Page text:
Photo: Mexican singer and actress Astrid Hadad performs her work 'Tierra Misteriosa' at the Teatro Ciudad in Mexico City, Mexico, September 3, 2011. Credit: Sashenka Gutierrez

 

Monster Mash: LACMA, new movie museum; La Plaza de Cultura in trouble

October 5, 2011 |  7:49 am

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Art of cinema: The Los Angeles County Museum of Art is teaming up with the Academy of Motion Picture Arts and Sciences on a new movie museum in the LACMA West building. (Los Angeles Times)

Money trouble: La Plaza de Cultura y Artes in downtown L.A. faces serious financial and organizational obstacles. (Los Angeles Times)

Stalled, again: More details have emerged about the latest setback for the planned Museum of Tolerance in Jerusalem. (Ha'aretz)

Generous: Actor Denzel Washington has donated $2 million to his alma mater, Fordham University in New York, to endow its first professorship in theater. (New York Times)

Kaput: An expensive new arts center in Aviles, Spain, designed by Brazilian architect Oscar Niemeyer, has abruptly closed its doors. (The Guardian)

Outreach: The L.A. Philharmonic is launching a music education initiative with Bard College and the Longy School of Music. (Los Angeles Times)

Out: Brooke Shields won't be transferring to Broadway with the musical "Leap of Faith." (Playbill)

Scenic: The nearly three-mile section of Santa Monica Boulevard running through West Hollywood has been named a "Great Street" for 2011 by the American Planning Assn. (Los Angeles Times)

Free: The Walters Art Museum in Baltimore has opened access to 10,000 images from its collections so that the public can download them at no charge and without copyright restrictions. (Baltimore Sun)

Skeptic: Famed artist Gerhard Richter has called the art market "daft" and likened it to the current banking crisis. (Reuters)

Bleeding money: Vancouver Opera finds itself $1.4 million in the red for the most recent fiscal year. (Vancouver Sun)

Also in the L.A. Times: Theater critic Charles McNulty analyzes the work of British theater director Nicholas Hytner.

-- David Ng

Photo: The LACMA West building. Credit: Kirk McKoy / Los Angeles Times

 

L.A. Phil, Bard, Longy launch El Sistema-based music initiative

October 4, 2011 | 11:00 am

YOLA 
The Los Angeles Philharmonic, building on its symbiotic relationship with Venezuela's El Sistema national youth music training program, is partnering with Bard College in upstate New York and the Longy School of Music in Cambridge, Mass., to launch a joint musical education initiative.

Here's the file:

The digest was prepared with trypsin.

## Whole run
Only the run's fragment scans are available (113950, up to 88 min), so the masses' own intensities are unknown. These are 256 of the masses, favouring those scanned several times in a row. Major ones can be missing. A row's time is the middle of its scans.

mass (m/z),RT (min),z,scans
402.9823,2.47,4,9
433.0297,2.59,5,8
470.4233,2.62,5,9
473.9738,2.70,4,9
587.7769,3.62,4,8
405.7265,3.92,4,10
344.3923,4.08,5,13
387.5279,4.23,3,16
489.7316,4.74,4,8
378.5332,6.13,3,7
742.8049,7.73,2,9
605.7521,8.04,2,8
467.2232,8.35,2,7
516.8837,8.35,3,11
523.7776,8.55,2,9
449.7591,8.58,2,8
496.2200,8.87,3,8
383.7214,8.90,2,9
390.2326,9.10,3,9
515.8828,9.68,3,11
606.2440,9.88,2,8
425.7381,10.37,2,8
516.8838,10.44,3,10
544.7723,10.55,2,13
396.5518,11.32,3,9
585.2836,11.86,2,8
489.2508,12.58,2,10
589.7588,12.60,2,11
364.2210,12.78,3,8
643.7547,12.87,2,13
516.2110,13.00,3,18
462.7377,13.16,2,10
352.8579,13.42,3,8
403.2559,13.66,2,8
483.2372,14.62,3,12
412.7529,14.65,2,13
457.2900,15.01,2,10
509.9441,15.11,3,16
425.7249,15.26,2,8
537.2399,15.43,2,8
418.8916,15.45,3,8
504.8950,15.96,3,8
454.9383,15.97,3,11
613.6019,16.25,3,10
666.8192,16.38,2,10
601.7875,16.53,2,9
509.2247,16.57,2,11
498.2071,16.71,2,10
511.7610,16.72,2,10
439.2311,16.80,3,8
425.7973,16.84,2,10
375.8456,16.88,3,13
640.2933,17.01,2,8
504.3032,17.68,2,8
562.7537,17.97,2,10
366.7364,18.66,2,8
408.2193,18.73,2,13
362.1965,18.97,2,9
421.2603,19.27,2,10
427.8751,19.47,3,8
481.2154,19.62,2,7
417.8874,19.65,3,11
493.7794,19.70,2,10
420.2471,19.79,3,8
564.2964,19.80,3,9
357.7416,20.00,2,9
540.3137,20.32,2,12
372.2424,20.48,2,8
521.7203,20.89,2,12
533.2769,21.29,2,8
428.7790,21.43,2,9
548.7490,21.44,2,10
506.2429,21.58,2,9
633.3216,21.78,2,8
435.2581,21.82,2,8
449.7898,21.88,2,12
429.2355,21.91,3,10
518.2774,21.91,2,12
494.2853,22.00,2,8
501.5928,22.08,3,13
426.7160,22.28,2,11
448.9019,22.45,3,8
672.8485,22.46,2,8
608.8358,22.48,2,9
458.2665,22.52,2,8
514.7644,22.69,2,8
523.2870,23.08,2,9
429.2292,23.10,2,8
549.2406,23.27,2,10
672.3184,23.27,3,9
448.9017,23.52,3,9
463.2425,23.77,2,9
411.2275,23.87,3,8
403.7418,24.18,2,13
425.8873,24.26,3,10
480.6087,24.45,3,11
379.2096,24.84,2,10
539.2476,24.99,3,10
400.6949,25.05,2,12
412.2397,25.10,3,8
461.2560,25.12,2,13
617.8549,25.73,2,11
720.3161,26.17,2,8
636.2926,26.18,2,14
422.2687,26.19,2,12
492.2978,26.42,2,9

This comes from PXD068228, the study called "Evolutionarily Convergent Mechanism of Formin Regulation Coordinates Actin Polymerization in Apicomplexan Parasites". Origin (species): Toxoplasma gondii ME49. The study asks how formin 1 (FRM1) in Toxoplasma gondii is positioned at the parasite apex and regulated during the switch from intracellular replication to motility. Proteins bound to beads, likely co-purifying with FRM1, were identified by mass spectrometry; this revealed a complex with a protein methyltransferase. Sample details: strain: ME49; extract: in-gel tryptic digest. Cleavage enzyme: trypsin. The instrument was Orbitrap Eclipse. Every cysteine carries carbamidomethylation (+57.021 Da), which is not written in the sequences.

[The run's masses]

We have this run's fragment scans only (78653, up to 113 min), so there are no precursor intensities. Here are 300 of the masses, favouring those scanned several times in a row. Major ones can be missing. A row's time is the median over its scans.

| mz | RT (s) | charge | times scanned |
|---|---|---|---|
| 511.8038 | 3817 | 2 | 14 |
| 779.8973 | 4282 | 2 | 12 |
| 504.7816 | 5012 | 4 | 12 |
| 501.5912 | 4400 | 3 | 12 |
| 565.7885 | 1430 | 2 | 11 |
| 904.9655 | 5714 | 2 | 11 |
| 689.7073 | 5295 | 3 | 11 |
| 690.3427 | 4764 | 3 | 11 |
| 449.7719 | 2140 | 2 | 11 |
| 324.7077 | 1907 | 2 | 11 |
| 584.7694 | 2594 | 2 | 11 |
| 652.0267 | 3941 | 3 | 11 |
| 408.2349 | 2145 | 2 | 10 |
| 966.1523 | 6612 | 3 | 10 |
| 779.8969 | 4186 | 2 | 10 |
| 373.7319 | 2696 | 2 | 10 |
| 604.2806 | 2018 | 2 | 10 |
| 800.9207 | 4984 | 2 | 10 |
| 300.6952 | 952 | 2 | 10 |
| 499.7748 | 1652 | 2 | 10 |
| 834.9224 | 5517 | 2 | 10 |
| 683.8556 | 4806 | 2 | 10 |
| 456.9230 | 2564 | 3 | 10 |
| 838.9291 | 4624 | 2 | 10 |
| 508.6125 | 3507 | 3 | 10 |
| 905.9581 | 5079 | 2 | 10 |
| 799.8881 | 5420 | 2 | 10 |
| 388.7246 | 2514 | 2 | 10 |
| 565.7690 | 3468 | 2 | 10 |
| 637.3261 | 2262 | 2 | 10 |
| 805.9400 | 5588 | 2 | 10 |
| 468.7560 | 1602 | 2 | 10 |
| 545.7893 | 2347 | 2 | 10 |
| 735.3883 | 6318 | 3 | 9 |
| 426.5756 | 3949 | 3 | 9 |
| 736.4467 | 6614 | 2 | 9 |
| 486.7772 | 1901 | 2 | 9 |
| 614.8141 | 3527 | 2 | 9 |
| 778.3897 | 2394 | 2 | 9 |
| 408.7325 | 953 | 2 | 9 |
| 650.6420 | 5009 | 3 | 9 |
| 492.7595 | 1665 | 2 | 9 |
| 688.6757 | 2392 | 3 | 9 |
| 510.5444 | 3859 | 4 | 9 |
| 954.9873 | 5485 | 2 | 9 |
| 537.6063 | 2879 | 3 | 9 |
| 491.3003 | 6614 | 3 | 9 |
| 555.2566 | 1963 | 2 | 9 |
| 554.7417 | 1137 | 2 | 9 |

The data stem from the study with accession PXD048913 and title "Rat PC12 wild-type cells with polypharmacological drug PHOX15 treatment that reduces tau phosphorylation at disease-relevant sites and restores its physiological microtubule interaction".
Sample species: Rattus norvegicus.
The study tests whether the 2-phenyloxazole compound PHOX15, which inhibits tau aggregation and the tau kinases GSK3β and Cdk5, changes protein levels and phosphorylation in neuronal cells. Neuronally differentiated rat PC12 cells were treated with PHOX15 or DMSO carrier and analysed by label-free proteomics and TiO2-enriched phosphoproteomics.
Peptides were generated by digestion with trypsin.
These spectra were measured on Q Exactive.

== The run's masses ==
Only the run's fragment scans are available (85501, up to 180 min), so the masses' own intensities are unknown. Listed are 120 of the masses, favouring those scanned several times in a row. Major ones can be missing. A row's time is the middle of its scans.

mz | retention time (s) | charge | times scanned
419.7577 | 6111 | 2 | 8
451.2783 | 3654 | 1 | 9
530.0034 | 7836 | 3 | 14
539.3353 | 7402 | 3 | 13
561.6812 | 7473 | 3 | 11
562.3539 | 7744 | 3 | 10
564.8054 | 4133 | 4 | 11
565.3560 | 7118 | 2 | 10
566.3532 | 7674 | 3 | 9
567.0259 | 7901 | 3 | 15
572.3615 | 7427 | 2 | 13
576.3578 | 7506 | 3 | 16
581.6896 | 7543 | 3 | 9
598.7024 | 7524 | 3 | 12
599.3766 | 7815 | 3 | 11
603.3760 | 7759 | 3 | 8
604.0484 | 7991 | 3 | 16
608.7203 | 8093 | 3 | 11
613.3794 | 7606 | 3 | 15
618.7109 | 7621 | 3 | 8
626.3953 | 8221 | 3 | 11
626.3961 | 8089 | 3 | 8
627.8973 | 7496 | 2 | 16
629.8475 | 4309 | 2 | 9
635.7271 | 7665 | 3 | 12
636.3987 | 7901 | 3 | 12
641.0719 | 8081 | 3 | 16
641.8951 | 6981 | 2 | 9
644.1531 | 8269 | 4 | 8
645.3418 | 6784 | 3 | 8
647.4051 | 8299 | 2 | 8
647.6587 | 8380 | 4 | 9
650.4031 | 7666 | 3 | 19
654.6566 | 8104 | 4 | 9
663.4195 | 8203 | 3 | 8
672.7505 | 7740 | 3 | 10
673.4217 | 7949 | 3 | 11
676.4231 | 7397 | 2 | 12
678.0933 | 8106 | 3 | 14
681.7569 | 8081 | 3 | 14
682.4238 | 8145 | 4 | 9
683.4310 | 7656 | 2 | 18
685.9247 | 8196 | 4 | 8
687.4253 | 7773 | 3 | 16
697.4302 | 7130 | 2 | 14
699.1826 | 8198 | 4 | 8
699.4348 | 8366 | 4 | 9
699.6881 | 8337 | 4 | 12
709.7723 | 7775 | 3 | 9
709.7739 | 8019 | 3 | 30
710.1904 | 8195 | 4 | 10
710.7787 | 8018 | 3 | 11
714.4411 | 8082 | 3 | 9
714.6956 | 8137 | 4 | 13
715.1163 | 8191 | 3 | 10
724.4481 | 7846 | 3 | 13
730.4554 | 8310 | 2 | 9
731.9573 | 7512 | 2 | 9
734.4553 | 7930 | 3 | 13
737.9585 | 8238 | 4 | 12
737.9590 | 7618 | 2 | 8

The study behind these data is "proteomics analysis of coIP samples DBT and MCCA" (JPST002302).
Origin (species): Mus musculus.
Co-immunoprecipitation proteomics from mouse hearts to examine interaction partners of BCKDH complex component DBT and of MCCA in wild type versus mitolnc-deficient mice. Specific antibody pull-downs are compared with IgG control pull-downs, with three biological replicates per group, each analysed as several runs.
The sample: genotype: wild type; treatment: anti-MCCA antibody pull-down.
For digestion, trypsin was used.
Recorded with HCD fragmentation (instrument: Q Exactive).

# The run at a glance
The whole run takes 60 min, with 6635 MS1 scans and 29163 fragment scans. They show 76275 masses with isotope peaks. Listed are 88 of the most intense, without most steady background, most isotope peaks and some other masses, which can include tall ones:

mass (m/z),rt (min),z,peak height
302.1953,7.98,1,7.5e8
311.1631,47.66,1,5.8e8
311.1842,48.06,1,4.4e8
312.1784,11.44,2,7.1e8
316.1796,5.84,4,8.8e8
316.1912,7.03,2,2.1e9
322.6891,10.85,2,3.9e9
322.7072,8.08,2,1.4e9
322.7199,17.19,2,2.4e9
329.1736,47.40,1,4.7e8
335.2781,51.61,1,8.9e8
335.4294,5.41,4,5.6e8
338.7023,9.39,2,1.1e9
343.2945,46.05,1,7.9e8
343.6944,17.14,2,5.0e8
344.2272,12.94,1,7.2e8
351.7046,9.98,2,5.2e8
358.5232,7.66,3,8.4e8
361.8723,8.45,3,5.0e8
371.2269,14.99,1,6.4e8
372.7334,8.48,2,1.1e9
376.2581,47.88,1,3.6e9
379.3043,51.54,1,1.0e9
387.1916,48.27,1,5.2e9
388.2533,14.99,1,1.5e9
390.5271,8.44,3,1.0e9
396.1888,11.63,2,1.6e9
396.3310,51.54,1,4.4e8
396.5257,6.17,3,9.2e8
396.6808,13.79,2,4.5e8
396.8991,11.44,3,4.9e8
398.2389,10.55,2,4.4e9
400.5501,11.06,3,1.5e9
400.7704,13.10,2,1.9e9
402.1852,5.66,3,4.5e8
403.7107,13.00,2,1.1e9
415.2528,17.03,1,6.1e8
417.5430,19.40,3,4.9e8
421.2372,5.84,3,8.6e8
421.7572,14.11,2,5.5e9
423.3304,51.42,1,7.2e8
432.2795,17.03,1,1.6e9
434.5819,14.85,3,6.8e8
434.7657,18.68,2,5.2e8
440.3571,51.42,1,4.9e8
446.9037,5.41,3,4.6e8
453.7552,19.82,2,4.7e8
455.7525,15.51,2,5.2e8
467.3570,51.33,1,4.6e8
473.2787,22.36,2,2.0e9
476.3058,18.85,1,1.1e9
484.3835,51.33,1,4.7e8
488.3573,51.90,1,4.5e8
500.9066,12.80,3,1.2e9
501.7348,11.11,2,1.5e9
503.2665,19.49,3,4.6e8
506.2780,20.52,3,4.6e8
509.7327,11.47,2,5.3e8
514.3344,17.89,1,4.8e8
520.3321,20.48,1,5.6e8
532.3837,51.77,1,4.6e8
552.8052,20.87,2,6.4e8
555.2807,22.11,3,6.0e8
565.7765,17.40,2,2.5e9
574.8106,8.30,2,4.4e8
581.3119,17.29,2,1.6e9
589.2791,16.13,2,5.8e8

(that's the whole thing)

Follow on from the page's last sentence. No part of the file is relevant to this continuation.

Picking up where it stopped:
"Take a Stand" aims to provide a platform of regular conferences and workshops for pioneering classical music educators across the United States, and also to develop a pool of artistically accomplished, socially conscious music teachers through a new Masters of Arts in Teaching degree program that will be developed by the Longy conservatory.

In an interview Monday, Deborah Borda, the L.A. Phil's president and chief executive, said that the new initiative was inspired by a number of the key principles behind El Sistema (The System), which has provided music lessons to some 400,000 Venezuelan youth -- particularly those from poor and underserved backgrounds -- and spawned imitators around the globe. Among its former star pupils is Gustavo Dudamel, the L.A. Phil's music director.

"This is a program that will teach teachers about the very specific musical and social components of El Sistema," Borda said. Dr. José Antonio Abreu, founder of the National System of Youth and Children’s Orchestras of Venezuela, as El Sistema is formally known, will serve as the initiative's honorary advisor.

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PST, A to Z: 'Icons of the Invisible: Oscar Castillo,' Fowler Museum

September 29, 2011 |  1:15 pm

Pacific Standard Time will explore the origins of the Los Angeles art world through museum exhibitions throughout Southern California over the next six months. Times art reviewer Sharon Mizota has set the goal of seeing all of them. This is her latest report.

Oscar Castillo's Pacific Standard Time retrospective at the Fowler Museum
In terms of subject matter, the 38 photographs in Oscar Castillo's Pacific Standard Time retrospective at the Fowler Museum fall roughly into three categories: walls, people and cars.

Culled from an archive of over 3,000 of the photographer's images housed at UCLA's Chicano Studies Research Center, the exhibition opens with one example of each: a wall of graffiti in East L.A., a portrait of two tough young brothers in Crystal City, Texas, and a 1972 image of a lemon yellow '47 Chevy, a low-rider, parked in front of a store in Wilmington, Calif. In color, the car echoes the façade's cheery yellow English-language signs; as an example of Chicano folk art, it also complements the other offerings detailed on the store's exterior: tamales, menudo, carnitas, tortillas.